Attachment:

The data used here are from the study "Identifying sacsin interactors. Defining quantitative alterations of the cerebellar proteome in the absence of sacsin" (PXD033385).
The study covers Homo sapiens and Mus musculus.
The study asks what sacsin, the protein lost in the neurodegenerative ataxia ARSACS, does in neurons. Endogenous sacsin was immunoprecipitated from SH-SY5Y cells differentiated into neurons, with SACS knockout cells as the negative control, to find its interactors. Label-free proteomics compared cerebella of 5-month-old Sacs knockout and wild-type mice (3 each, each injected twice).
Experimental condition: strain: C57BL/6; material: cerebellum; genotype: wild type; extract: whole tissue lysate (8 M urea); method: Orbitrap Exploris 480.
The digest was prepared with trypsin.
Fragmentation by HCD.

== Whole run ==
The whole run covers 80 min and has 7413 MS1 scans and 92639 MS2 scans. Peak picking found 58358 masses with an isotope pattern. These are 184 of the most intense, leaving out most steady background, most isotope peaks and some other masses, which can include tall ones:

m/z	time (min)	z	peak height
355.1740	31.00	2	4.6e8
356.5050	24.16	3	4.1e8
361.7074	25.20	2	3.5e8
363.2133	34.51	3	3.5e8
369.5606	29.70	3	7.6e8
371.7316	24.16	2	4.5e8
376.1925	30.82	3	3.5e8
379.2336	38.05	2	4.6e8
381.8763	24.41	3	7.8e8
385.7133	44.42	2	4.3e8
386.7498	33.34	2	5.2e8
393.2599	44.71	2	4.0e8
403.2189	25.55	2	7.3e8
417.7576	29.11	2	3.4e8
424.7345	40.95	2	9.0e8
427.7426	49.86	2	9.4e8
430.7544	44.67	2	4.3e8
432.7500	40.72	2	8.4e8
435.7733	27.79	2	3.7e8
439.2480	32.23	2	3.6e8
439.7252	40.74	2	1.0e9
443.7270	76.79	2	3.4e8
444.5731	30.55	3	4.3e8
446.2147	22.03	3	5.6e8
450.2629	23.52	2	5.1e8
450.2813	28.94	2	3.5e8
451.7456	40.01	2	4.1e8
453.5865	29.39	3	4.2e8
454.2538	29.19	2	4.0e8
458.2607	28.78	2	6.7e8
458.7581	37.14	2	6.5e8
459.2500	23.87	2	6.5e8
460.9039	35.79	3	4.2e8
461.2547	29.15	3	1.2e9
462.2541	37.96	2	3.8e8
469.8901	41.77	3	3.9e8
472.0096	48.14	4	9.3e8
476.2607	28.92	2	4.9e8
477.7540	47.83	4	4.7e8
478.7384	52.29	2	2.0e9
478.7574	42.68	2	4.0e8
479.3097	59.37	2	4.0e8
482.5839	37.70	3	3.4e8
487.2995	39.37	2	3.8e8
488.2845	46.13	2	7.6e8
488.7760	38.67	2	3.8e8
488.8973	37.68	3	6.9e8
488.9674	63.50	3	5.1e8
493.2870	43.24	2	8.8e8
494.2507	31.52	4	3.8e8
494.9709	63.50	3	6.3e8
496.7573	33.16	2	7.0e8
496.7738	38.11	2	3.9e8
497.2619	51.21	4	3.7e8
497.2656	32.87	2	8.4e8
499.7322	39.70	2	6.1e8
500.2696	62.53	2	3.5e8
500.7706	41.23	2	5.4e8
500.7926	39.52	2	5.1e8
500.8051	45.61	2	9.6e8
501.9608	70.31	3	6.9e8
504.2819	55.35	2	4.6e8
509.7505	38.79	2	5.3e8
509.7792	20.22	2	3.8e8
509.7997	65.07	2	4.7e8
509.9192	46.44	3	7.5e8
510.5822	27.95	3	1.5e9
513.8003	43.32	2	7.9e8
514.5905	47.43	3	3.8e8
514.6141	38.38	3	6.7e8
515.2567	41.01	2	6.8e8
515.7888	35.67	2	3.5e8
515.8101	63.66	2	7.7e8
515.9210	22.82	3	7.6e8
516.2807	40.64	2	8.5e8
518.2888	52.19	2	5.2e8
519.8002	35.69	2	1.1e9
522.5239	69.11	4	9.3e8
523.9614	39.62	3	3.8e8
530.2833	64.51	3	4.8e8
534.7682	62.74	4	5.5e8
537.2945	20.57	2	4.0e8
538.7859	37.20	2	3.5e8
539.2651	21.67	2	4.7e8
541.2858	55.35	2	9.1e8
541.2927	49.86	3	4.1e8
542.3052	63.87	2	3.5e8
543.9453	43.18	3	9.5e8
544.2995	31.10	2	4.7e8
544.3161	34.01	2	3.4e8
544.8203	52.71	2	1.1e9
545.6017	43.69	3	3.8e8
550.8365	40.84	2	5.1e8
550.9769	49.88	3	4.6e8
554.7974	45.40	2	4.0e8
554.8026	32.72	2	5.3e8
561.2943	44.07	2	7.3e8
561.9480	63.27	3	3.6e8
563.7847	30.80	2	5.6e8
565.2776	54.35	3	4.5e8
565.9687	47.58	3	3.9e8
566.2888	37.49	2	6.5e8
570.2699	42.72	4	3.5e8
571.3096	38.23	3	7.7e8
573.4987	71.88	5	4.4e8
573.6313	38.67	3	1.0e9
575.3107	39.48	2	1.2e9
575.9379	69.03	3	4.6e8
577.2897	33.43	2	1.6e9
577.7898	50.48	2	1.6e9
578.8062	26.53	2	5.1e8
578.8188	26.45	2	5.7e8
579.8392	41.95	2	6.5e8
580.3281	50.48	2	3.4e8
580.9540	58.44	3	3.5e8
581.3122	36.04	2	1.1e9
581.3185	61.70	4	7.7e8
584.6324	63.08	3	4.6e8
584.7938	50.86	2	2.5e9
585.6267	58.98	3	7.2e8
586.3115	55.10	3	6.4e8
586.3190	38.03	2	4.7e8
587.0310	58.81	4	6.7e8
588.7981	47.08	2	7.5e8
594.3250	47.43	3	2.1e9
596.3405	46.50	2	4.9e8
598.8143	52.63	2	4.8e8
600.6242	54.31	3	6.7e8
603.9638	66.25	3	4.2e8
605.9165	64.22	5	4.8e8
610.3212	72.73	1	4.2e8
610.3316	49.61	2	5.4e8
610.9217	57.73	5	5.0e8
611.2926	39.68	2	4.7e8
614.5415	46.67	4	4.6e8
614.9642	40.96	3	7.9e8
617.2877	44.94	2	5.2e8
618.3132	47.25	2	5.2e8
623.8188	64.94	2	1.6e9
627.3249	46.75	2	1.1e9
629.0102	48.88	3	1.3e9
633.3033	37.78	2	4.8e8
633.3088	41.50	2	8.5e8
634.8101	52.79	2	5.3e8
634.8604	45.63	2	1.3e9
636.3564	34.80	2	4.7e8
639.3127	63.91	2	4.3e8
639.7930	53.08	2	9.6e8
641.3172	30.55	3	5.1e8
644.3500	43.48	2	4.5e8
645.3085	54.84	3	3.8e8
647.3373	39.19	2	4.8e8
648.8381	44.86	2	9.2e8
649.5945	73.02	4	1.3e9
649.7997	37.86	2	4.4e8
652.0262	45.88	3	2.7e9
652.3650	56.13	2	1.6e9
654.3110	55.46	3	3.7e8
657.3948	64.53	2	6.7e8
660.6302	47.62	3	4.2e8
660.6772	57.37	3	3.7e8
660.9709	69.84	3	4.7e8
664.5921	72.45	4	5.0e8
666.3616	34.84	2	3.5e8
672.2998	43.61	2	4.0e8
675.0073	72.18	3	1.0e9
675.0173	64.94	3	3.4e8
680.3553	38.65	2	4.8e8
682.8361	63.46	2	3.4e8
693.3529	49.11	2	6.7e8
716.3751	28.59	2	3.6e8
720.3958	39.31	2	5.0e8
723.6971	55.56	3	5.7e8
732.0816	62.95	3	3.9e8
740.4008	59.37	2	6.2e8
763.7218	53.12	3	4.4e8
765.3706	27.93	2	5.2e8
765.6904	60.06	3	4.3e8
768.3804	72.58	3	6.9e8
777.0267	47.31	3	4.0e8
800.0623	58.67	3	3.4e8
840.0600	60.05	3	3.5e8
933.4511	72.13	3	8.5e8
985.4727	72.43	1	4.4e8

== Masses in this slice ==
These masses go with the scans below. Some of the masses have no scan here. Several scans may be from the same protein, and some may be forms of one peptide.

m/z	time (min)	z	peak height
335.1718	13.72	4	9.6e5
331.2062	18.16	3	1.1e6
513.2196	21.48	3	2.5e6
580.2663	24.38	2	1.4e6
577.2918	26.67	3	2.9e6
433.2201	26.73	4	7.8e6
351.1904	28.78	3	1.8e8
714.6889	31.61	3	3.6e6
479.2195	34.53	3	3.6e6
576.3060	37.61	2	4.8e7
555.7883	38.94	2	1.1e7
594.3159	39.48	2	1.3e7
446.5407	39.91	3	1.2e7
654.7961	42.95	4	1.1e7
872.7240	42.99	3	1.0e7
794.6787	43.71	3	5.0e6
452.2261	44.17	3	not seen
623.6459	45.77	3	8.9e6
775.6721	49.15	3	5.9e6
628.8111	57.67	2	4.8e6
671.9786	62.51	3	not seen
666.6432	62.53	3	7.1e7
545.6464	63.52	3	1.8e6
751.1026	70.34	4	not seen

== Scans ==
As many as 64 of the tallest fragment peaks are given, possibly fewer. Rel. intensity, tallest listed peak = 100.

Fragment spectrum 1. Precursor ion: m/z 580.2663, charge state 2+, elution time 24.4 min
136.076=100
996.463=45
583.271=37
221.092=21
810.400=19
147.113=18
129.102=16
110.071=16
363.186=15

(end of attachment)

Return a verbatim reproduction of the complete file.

The data used here are from the study "Identifying sacsin interactors. Defining quantitative alterations of the cerebellar proteome in the absence of sacsin" (PXD033385).
The study covers Homo sapiens and Mus musculus.
The study asks what sacsin, the protein lost in the neurodegenerative ataxia ARSACS, does in neurons. Endogenous sacsin was immunoprecipitated from SH-SY5Y cells differentiated into neurons, with SACS knockout cells as the negative control, to find its interactors. Label-free proteomics compared cerebella of 5-month-old Sacs knockout and wild-type mice (3 each, each injected twice).
Experimental condition: strain: C57BL/6; material: cerebellum; genotype: wild type; extract: whole tissue lysate (8 M urea); method: Orbitrap Exploris 480.
The digest was prepared with trypsin.
Fragmentation by HCD.

== Whole run ==
The whole run covers 80 min and has 7413 MS1 scans and 92639 MS2 scans. Peak picking found 58358 masses with an isotope pattern. These are 184 of the most intense, leaving out most steady background, most isotope peaks and some other masses, which can include tall ones:

m/z	time (min)	z	peak height
355.1740	31.00	2	4.6e8
356.5050	24.16	3	4.1e8
361.7074	25.20	2	3.5e8
363.2133	34.51	3	3.5e8
369.5606	29.70	3	7.6e8
371.7316	24.16	2	4.5e8
376.1925	30.82	3	3.5e8
379.2336	38.05	2	4.6e8
381.8763	24.41	3	7.8e8
385.7133	44.42	2	4.3e8
386.7498	33.34	2	5.2e8
393.2599	44.71	2	4.0e8
403.2189	25.55	2	7.3e8
417.7576	29.11	2	3.4e8
424.7345	40.95	2	9.0e8
427.7426	49.86	2	9.4e8
430.7544	44.67	2	4.3e8
432.7500	40.72	2	8.4e8
435.7733	27.79	2	3.7e8
439.2480	32.23	2	3.6e8
439.7252	40.74	2	1.0e9
443.7270	76.79	2	3.4e8
444.5731	30.55	3	4.3e8
446.2147	22.03	3	5.6e8
450.2629	23.52	2	5.1e8
450.2813	28.94	2	3.5e8
451.7456	40.01	2	4.1e8
453.5865	29.39	3	4.2e8
454.2538	29.19	2	4.0e8
458.2607	28.78	2	6.7e8
458.7581	37.14	2	6.5e8
459.2500	23.87	2	6.5e8
460.9039	35.79	3	4.2e8
461.2547	29.15	3	1.2e9
462.2541	37.96	2	3.8e8
469.8901	41.77	3	3.9e8
472.0096	48.14	4	9.3e8
476.2607	28.92	2	4.9e8
477.7540	47.83	4	4.7e8
478.7384	52.29	2	2.0e9
478.7574	42.68	2	4.0e8
479.3097	59.37	2	4.0e8
482.5839	37.70	3	3.4e8
487.2995	39.37	2	3.8e8
488.2845	46.13	2	7.6e8
488.7760	38.67	2	3.8e8
488.8973	37.68	3	6.9e8
488.9674	63.50	3	5.1e8
493.2870	43.24	2	8.8e8
494.2507	31.52	4	3.8e8
494.9709	63.50	3	6.3e8
496.7573	33.16	2	7.0e8
496.7738	38.11	2	3.9e8
497.2619	51.21	4	3.7e8
497.2656	32.87	2	8.4e8
499.7322	39.70	2	6.1e8
500.2696	62.53	2	3.5e8
500.7706	41.23	2	5.4e8
500.7926	39.52	2	5.1e8
500.8051	45.61	2	9.6e8
501.9608	70.31	3	6.9e8
504.2819	55.35	2	4.6e8
509.7505	38.79	2	5.3e8
509.7792	20.22	2	3.8e8
509.7997	65.07	2	4.7e8
509.9192	46.44	3	7.5e8
510.5822	27.95	3	1.5e9
513.8003	43.32	2	7.9e8
514.5905	47.43	3	3.8e8
514.6141	38.38	3	6.7e8
515.2567	41.01	2	6.8e8
515.7888	35.67	2	3.5e8
515.8101	63.66	2	7.7e8
515.9210	22.82	3	7.6e8
516.2807	40.64	2	8.5e8
518.2888	52.19	2	5.2e8
519.8002	35.69	2	1.1e9
522.5239	69.11	4	9.3e8
523.9614	39.62	3	3.8e8
530.2833	64.51	3	4.8e8
534.7682	62.74	4	5.5e8
537.2945	20.57	2	4.0e8
538.7859	37.20	2	3.5e8
539.2651	21.67	2	4.7e8
541.2858	55.35	2	9.1e8
541.2927	49.86	3	4.1e8
542.3052	63.87	2	3.5e8
543.9453	43.18	3	9.5e8
544.2995	31.10	2	4.7e8
544.3161	34.01	2	3.4e8
544.8203	52.71	2	1.1e9
545.6017	43.69	3	3.8e8
550.8365	40.84	2	5.1e8
550.9769	49.88	3	4.6e8
554.7974	45.40	2	4.0e8
554.8026	32.72	2	5.3e8
561.2943	44.07	2	7.3e8
561.9480	63.27	3	3.6e8
563.7847	30.80	2	5.6e8
565.2776	54.35	3	4.5e8
565.9687	47.58	3	3.9e8
566.2888	37.49	2	6.5e8
570.2699	42.72	4	3.5e8
571.3096	38.23	3	7.7e8
573.4987	71.88	5	4.4e8
573.6313	38.67	3	1.0e9
575.3107	39.48	2	1.2e9
575.9379	69.03	3	4.6e8
577.2897	33.43	2	1.6e9
577.7898	50.48	2	1.6e9
578.8062	26.53	2	5.1e8
578.8188	26.45	2	5.7e8
579.8392	41.95	2	6.5e8
580.3281	50.48	2	3.4e8
580.9540	58.44	3	3.5e8
581.3122	36.04	2	1.1e9
581.3185	61.70	4	7.7e8
584.6324	63.08	3	4.6e8
584.7938	50.86	2	2.5e9
585.6267	58.98	3	7.2e8
586.3115	55.10	3	6.4e8
586.3190	38.03	2	4.7e8
587.0310	58.81	4	6.7e8
588.7981	47.08	2	7.5e8
594.3250	47.43	3	2.1e9
596.3405	46.50	2	4.9e8
598.8143	52.63	2	4.8e8
600.6242	54.31	3	6.7e8
603.9638	66.25	3	4.2e8
605.9165	64.22	5	4.8e8
610.3212	72.73	1	4.2e8
610.3316	49.61	2	5.4e8
610.9217	57.73	5	5.0e8
611.2926	39.68	2	4.7e8
614.5415	46.67	4	4.6e8
614.9642	40.96	3	7.9e8
617.2877	44.94	2	5.2e8
618.3132	47.25	2	5.2e8
623.8188	64.94	2	1.6e9
627.3249	46.75	2	1.1e9
629.0102	48.88	3	1.3e9
633.3033	37.78	2	4.8e8
633.3088	41.50	2	8.5e8
634.8101	52.79	2	5.3e8
634.8604	45.63	2	1.3e9
636.3564	34.80	2	4.7e8
639.3127	63.91	2	4.3e8
639.7930	53.08	2	9.6e8
641.3172	30.55	3	5.1e8
644.3500	43.48	2	4.5e8
645.3085	54.84	3	3.8e8
647.3373	39.19	2	4.8e8
648.8381	44.86	2	9.2e8
649.5945	73.02	4	1.3e9
649.7997	37.86	2	4.4e8
652.0262	45.88	3	2.7e9
652.3650	56.13	2	1.6e9
654.3110	55.46	3	3.7e8
657.3948	64.53	2	6.7e8
660.6302	47.62	3	4.2e8
660.6772	57.37	3	3.7e8
660.9709	69.84	3	4.7e8
664.5921	72.45	4	5.0e8
666.3616	34.84	2	3.5e8
672.2998	43.61	2	4.0e8
675.0073	72.18	3	1.0e9
675.0173	64.94	3	3.4e8
680.3553	38.65	2	4.8e8
682.8361	63.46	2	3.4e8
693.3529	49.11	2	6.7e8
716.3751	28.59	2	3.6e8
720.3958	39.31	2	5.0e8
723.6971	55.56	3	5.7e8
732.0816	62.95	3	3.9e8
740.4008	59.37	2	6.2e8
763.7218	53.12	3	4.4e8
765.3706	27.93	2	5.2e8
765.6904	60.06	3	4.3e8
768.3804	72.58	3	6.9e8
777.0267	47.31	3	4.0e8
800.0623	58.67	3	3.4e8
840.0600	60.05	3	3.5e8
933.4511	72.13	3	8.5e8
985.4727	72.43	1	4.4e8

== Masses in this slice ==
These masses go with the scans below. Some of the masses have no scan here. Several scans may be from the same protein, and some may be forms of one peptide.

m/z	time (min)	z	peak height
335.1718	13.72	4	9.6e5
331.2062	18.16	3	1.1e6
513.2196	21.48	3	2.5e6
580.2663	24.38	2	1.4e6
577.2918	26.67	3	2.9e6
433.2201	26.73	4	7.8e6
351.1904	28.78	3	1.8e8
714.6889	31.61	3	3.6e6
479.2195	34.53	3	3.6e6
576.3060	37.61	2	4.8e7
555.7883	38.94	2	1.1e7
594.3159	39.48	2	1.3e7
446.5407	39.91	3	1.2e7
654.7961	42.95	4	1.1e7
872.7240	42.99	3	1.0e7
794.6787	43.71	3	5.0e6
452.2261	44.17	3	not seen
623.6459	45.77	3	8.9e6
775.6721	49.15	3	5.9e6
628.8111	57.67	2	4.8e6
671.9786	62.51	3	not seen
666.6432	62.53	3	7.1e7
545.6464	63.52	3	1.8e6
751.1026	70.34	4	not seen

== Scans ==
As many as 64 of the tallest fragment peaks are given, possibly fewer. Rel. intensity, tallest listed peak = 100.

Fragment spectrum 1. Precursor ion: m/z 580.2663, charge state 2+, elution time 24.4 min
136.076=100
996.463=45
583.271=37
221.092=21
810.400=19
147.113=18
129.102=16
110.071=16
363.186=15